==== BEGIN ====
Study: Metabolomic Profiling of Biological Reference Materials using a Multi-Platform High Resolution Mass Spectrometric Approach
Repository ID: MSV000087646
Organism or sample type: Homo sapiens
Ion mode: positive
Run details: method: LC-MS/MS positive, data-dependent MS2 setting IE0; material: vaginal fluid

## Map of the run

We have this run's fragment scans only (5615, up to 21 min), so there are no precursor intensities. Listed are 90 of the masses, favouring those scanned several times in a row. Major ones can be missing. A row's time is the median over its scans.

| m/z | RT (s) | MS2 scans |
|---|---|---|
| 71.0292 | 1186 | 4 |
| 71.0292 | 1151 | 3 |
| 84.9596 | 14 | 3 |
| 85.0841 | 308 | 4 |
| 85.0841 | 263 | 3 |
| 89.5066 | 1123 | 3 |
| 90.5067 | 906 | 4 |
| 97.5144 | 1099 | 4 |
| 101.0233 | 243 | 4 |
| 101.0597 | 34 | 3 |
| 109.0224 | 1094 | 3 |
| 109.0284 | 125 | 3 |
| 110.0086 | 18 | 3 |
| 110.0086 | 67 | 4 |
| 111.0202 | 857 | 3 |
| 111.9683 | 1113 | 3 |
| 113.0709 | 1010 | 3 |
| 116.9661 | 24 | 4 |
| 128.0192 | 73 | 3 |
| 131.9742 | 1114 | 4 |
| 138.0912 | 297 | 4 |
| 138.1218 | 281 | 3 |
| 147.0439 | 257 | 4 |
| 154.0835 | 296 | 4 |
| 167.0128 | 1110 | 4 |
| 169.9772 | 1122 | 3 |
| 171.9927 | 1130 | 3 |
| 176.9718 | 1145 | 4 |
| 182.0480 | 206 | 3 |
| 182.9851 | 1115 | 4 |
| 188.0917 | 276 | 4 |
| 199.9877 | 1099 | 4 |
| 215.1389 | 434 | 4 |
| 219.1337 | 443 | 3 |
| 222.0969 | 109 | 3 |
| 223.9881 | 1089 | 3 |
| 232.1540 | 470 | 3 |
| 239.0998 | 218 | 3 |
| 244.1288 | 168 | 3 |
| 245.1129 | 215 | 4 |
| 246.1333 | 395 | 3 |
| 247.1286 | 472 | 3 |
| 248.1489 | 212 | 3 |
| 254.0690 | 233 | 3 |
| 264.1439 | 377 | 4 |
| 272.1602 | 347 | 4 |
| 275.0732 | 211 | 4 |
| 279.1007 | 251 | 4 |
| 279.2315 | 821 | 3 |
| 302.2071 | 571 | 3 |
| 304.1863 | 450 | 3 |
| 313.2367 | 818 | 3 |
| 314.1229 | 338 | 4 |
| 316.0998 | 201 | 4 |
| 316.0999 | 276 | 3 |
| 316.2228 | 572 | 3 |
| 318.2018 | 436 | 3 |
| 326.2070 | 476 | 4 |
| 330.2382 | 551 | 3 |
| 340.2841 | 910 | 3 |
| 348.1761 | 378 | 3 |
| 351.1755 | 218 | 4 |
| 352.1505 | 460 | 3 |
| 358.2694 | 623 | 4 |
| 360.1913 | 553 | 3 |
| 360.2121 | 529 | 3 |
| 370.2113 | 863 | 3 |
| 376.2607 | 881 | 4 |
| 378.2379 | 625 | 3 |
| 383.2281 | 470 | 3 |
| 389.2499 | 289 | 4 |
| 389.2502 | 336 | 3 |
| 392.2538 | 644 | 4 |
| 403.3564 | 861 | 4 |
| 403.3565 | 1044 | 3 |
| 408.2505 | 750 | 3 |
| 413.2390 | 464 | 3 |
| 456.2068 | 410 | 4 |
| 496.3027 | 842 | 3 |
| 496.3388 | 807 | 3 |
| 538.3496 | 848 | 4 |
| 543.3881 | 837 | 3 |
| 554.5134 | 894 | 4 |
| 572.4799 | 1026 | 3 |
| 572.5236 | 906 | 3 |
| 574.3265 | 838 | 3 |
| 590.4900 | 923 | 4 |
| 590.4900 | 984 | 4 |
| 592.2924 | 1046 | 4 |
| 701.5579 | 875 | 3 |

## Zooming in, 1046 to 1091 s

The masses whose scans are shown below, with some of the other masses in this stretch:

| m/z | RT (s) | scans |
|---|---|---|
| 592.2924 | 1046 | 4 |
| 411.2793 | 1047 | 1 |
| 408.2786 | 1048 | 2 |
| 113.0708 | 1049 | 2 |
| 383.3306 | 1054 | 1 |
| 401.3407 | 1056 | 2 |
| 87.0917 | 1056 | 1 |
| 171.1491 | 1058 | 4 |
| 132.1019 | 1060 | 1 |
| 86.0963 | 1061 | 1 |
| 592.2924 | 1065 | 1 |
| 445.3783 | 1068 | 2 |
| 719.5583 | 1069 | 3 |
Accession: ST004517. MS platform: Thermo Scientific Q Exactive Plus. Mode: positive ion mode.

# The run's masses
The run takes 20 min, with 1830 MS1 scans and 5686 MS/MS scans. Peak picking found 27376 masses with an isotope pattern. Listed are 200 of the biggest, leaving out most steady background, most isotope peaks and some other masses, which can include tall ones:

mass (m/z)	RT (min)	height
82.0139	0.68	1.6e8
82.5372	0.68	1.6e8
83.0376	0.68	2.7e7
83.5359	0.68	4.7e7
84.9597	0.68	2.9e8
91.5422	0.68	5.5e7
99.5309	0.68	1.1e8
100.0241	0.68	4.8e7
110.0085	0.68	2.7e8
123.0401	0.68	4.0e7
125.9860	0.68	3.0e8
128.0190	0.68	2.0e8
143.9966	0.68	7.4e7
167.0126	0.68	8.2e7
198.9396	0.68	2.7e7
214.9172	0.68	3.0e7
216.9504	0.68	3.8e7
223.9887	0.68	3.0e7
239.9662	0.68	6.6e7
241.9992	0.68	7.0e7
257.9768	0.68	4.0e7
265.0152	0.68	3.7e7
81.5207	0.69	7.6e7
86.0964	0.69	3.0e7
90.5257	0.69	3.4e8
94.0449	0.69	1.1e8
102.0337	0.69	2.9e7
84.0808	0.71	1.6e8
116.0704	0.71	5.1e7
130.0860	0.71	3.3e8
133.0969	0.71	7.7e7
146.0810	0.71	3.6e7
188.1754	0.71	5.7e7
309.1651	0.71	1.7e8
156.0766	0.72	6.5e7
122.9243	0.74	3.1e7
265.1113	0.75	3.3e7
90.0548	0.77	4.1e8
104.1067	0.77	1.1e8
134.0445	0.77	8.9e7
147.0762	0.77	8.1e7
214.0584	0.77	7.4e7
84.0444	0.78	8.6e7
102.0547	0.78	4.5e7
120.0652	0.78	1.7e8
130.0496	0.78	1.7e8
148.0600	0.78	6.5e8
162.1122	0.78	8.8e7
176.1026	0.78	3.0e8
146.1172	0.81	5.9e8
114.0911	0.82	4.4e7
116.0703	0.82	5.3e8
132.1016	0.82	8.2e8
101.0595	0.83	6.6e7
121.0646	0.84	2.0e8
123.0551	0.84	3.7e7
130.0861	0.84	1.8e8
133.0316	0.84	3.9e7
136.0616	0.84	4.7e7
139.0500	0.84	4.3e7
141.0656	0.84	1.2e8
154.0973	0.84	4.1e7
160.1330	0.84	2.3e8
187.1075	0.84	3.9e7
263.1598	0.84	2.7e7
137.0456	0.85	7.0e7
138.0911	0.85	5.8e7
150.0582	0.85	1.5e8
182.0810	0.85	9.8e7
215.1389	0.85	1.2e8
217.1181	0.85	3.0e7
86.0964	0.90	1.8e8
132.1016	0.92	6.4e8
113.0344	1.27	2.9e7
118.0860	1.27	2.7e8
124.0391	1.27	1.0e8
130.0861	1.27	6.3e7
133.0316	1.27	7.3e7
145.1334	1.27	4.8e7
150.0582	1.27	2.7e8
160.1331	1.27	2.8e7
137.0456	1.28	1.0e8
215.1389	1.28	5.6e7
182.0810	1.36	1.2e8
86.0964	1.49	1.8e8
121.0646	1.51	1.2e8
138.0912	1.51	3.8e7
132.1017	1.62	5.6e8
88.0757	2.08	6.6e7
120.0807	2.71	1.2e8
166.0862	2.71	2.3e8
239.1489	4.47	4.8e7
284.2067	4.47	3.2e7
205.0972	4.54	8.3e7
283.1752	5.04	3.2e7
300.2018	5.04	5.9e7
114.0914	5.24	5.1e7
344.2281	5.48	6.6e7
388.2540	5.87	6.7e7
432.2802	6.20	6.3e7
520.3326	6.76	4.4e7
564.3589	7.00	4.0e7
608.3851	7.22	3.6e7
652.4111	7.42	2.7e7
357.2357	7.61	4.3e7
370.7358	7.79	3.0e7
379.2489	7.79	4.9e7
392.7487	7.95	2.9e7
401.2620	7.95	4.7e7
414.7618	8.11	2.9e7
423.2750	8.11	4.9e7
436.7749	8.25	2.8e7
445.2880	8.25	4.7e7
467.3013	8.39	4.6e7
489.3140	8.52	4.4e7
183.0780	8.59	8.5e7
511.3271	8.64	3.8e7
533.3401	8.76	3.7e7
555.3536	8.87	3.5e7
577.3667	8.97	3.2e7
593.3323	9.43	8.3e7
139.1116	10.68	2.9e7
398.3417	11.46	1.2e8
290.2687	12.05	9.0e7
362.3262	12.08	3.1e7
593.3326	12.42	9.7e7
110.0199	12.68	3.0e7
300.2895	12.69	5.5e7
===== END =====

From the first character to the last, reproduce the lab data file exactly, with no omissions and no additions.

Study: Metabolomic Profiling of Biological Reference Materials using a Multi-Platform High Resolution Mass Spectrometric Approach
Repository ID: MSV000087646
Organism or sample type: Homo sapiens
Ion mode: positive
Run details: method: LC-MS/MS positive, data-dependent MS2 setting IE0; material: vaginal fluid

## Map of the run

We have this run's fragment scans only (5615, up to 21 min), so there are no precursor intensities. Listed are 90 of the masses, favouring those scanned several times in a row. Major ones can be missing. A row's time is the median over its scans.

| m/z | RT (s) | MS2 scans |
|---|---|---|
| 71.0292 | 1186 | 4 |
| 71.0292 | 1151 | 3 |
| 84.9596 | 14 | 3 |
| 85.0841 | 308 | 4 |
| 85.0841 | 263 | 3 |
| 89.5066 | 1123 | 3 |
| 90.5067 | 906 | 4 |
| 97.5144 | 1099 | 4 |
| 101.0233 | 243 | 4 |
| 101.0597 | 34 | 3 |
| 109.0224 | 1094 | 3 |
| 109.0284 | 125 | 3 |
| 110.0086 | 18 | 3 |
| 110.0086 | 67 | 4 |
| 111.0202 | 857 | 3 |
| 111.9683 | 1113 | 3 |
| 113.0709 | 1010 | 3 |
| 116.9661 | 24 | 4 |
| 128.0192 | 73 | 3 |
| 131.9742 | 1114 | 4 |
| 138.0912 | 297 | 4 |
| 138.1218 | 281 | 3 |
| 147.0439 | 257 | 4 |
| 154.0835 | 296 | 4 |
| 167.0128 | 1110 | 4 |
| 169.9772 | 1122 | 3 |
| 171.9927 | 1130 | 3 |
| 176.9718 | 1145 | 4 |
| 182.0480 | 206 | 3 |
| 182.9851 | 1115 | 4 |
| 188.0917 | 276 | 4 |
| 199.9877 | 1099 | 4 |
| 215.1389 | 434 | 4 |
| 219.1337 | 443 | 3 |
| 222.0969 | 109 | 3 |
| 223.9881 | 1089 | 3 |
| 232.1540 | 470 | 3 |
| 239.0998 | 218 | 3 |
| 244.1288 | 168 | 3 |
| 245.1129 | 215 | 4 |
| 246.1333 | 395 | 3 |
| 247.1286 | 472 | 3 |
| 248.1489 | 212 | 3 |
| 254.0690 | 233 | 3 |
| 264.1439 | 377 | 4 |
| 272.1602 | 347 | 4 |
| 275.0732 | 211 | 4 |
| 279.1007 | 251 | 4 |
| 279.2315 | 821 | 3 |
| 302.2071 | 571 | 3 |
| 304.1863 | 450 | 3 |
| 313.2367 | 818 | 3 |
| 314.1229 | 338 | 4 |
| 316.0998 | 201 | 4 |
| 316.0999 | 276 | 3 |
| 316.2228 | 572 | 3 |
| 318.2018 | 436 | 3 |
| 326.2070 | 476 | 4 |
| 330.2382 | 551 | 3 |
| 340.2841 | 910 | 3 |
| 348.1761 | 378 | 3 |
| 351.1755 | 218 | 4 |
| 352.1505 | 460 | 3 |
| 358.2694 | 623 | 4 |
| 360.1913 | 553 | 3 |
| 360.2121 | 529 | 3 |
| 370.2113 | 863 | 3 |
| 376.2607 | 881 | 4 |
| 378.2379 | 625 | 3 |
| 383.2281 | 470 | 3 |
| 389.2499 | 289 | 4 |
| 389.2502 | 336 | 3 |
| 392.2538 | 644 | 4 |
| 403.3564 | 861 | 4 |
| 403.3565 | 1044 | 3 |
| 408.2505 | 750 | 3 |
| 413.2390 | 464 | 3 |
| 456.2068 | 410 | 4 |
| 496.3027 | 842 | 3 |
| 496.3388 | 807 | 3 |
| 538.3496 | 848 | 4 |
| 543.3881 | 837 | 3 |
| 554.5134 | 894 | 4 |
| 572.4799 | 1026 | 3 |
| 572.5236 | 906 | 3 |
| 574.3265 | 838 | 3 |
| 590.4900 | 923 | 4 |
| 590.4900 | 984 | 4 |
| 592.2924 | 1046 | 4 |
| 701.5579 | 875 | 3 |

## Zooming in, 1046 to 1091 s

The masses whose scans are shown below, with some of the other masses in this stretch:

| m/z | RT (s) | scans |
|---|---|---|
| 592.2924 | 1046 | 4 |
| 411.2793 | 1047 | 1 |
| 408.2786 | 1048 | 2 |
| 113.0708 | 1049 | 2 |
| 383.3306 | 1054 | 1 |
| 401.3407 | 1056 | 2 |
| 87.0917 | 1056 | 1 |
| 171.1491 | 1058 | 4 |
| 132.1019 | 1060 | 1 |
| 86.0963 | 1061 | 1 |
| 592.2924 | 1065 | 1 |
| 445.3783 | 1068 | 2 |
| 719.5583 | 1069 | 3 |
Accession: ST004517. MS platform: Thermo Scientific Q Exactive Plus. Mode: positive ion mode.

# The run's masses
The run takes 20 min, with 1830 MS1 scans and 5686 MS/MS scans. Peak picking found 27376 masses with an isotope pattern. Listed are 200 of the biggest, leaving out most steady background, most isotope peaks and some other masses, which can include tall ones:

mass (m/z)	RT (min)	height
82.0139	0.68	1.6e8
82.5372	0.68	1.6e8
83.0376	0.68	2.7e7
83.5359	0.68	4.7e7
84.9597	0.68	2.9e8
91.5422	0.68	5.5e7
99.5309	0.68	1.1e8
100.0241	0.68	4.8e7
110.0085	0.68	2.7e8
123.0401	0.68	4.0e7
125.9860	0.68	3.0e8
128.0190	0.68	2.0e8
143.9966	0.68	7.4e7
167.0126	0.68	8.2e7
198.9396	0.68	2.7e7
214.9172	0.68	3.0e7
216.9504	0.68	3.8e7
223.9887	0.68	3.0e7
239.9662	0.68	6.6e7
241.9992	0.68	7.0e7
257.9768	0.68	4.0e7
265.0152	0.68	3.7e7
81.5207	0.69	7.6e7
86.0964	0.69	3.0e7
90.5257	0.69	3.4e8
94.0449	0.69	1.1e8
102.0337	0.69	2.9e7
84.0808	0.71	1.6e8
116.0704	0.71	5.1e7
130.0860	0.71	3.3e8
133.0969	0.71	7.7e7
146.0810	0.71	3.6e7
188.1754	0.71	5.7e7
309.1651	0.71	1.7e8
156.0766	0.72	6.5e7
122.9243	0.74	3.1e7
265.1113	0.75	3.3e7
90.0548	0.77	4.1e8
104.1067	0.77	1.1e8
134.0445	0.77	8.9e7
147.0762	0.77	8.1e7
214.0584	0.77	7.4e7
84.0444	0.78	8.6e7
102.0547	0.78	4.5e7
120.0652	0.78	1.7e8
130.0496	0.78	1.7e8
148.0600	0.78	6.5e8
162.1122	0.78	8.8e7
176.1026	0.78	3.0e8
146.1172	0.81	5.9e8
114.0911	0.82	4.4e7
116.0703	0.82	5.3e8
132.1016	0.82	8.2e8
101.0595	0.83	6.6e7
121.0646	0.84	2.0e8
123.0551	0.84	3.7e7
130.0861	0.84	1.8e8
133.0316	0.84	3.9e7
136.0616	0.84	4.7e7
139.0500	0.84	4.3e7
141.0656	0.84	1.2e8
154.0973	0.84	4.1e7
160.1330	0.84	2.3e8
187.1075	0.84	3.9e7
263.1598	0.84	2.7e7
137.0456	0.85	7.0e7
138.0911	0.85	5.8e7
150.0582	0.85	1.5e8
182.0810	0.85	9.8e7
215.1389	0.85	1.2e8
217.1181	0.85	3.0e7
86.0964	0.90	1.8e8
132.1016	0.92	6.4e8
113.0344	1.27	2.9e7
118.0860	1.27	2.7e8
124.0391	1.27	1.0e8
130.0861	1.27	6.3e7
133.0316	1.27	7.3e7
145.1334	1.27	4.8e7
150.0582	1.27	2.7e8
160.1331	1.27	2.8e7
137.0456	1.28	1.0e8
215.1389	1.28	5.6e7
182.0810	1.36	1.2e8
86.0964	1.49	1.8e8
121.0646	1.51	1.2e8
138.0912	1.51	3.8e7
132.1017	1.62	5.6e8
88.0757	2.08	6.6e7
120.0807	2.71	1.2e8
166.0862	2.71	2.3e8
239.1489	4.47	4.8e7
284.2067	4.47	3.2e7
205.0972	4.54	8.3e7
283.1752	5.04	3.2e7
300.2018	5.04	5.9e7
114.0914	5.24	5.1e7
344.2281	5.48	6.6e7
388.2540	5.87	6.7e7
432.2802	6.20	6.3e7
520.3326	6.76	4.4e7
564.3589	7.00	4.0e7
608.3851	7.22	3.6e7
652.4111	7.42	2.7e7
357.2357	7.61	4.3e7
370.7358	7.79	3.0e7
379.2489	7.79	4.9e7
392.7487	7.95	2.9e7
401.2620	7.95	4.7e7
414.7618	8.11	2.9e7
423.2750	8.11	4.9e7
436.7749	8.25	2.8e7
445.2880	8.25	4.7e7
467.3013	8.39	4.6e7
489.3140	8.52	4.4e7
183.0780	8.59	8.5e7
511.3271	8.64	3.8e7
533.3401	8.76	3.7e7
555.3536	8.87	3.5e7
577.3667	8.97	3.2e7
593.3323	9.43	8.3e7
139.1116	10.68	2.9e7
398.3417	11.46	1.2e8
290.2687	12.05	9.0e7
362.3262	12.08	3.1e7
593.3326	12.42	9.7e7
110.0199	12.68	3.0e7
300.2895	12.69	5.5e7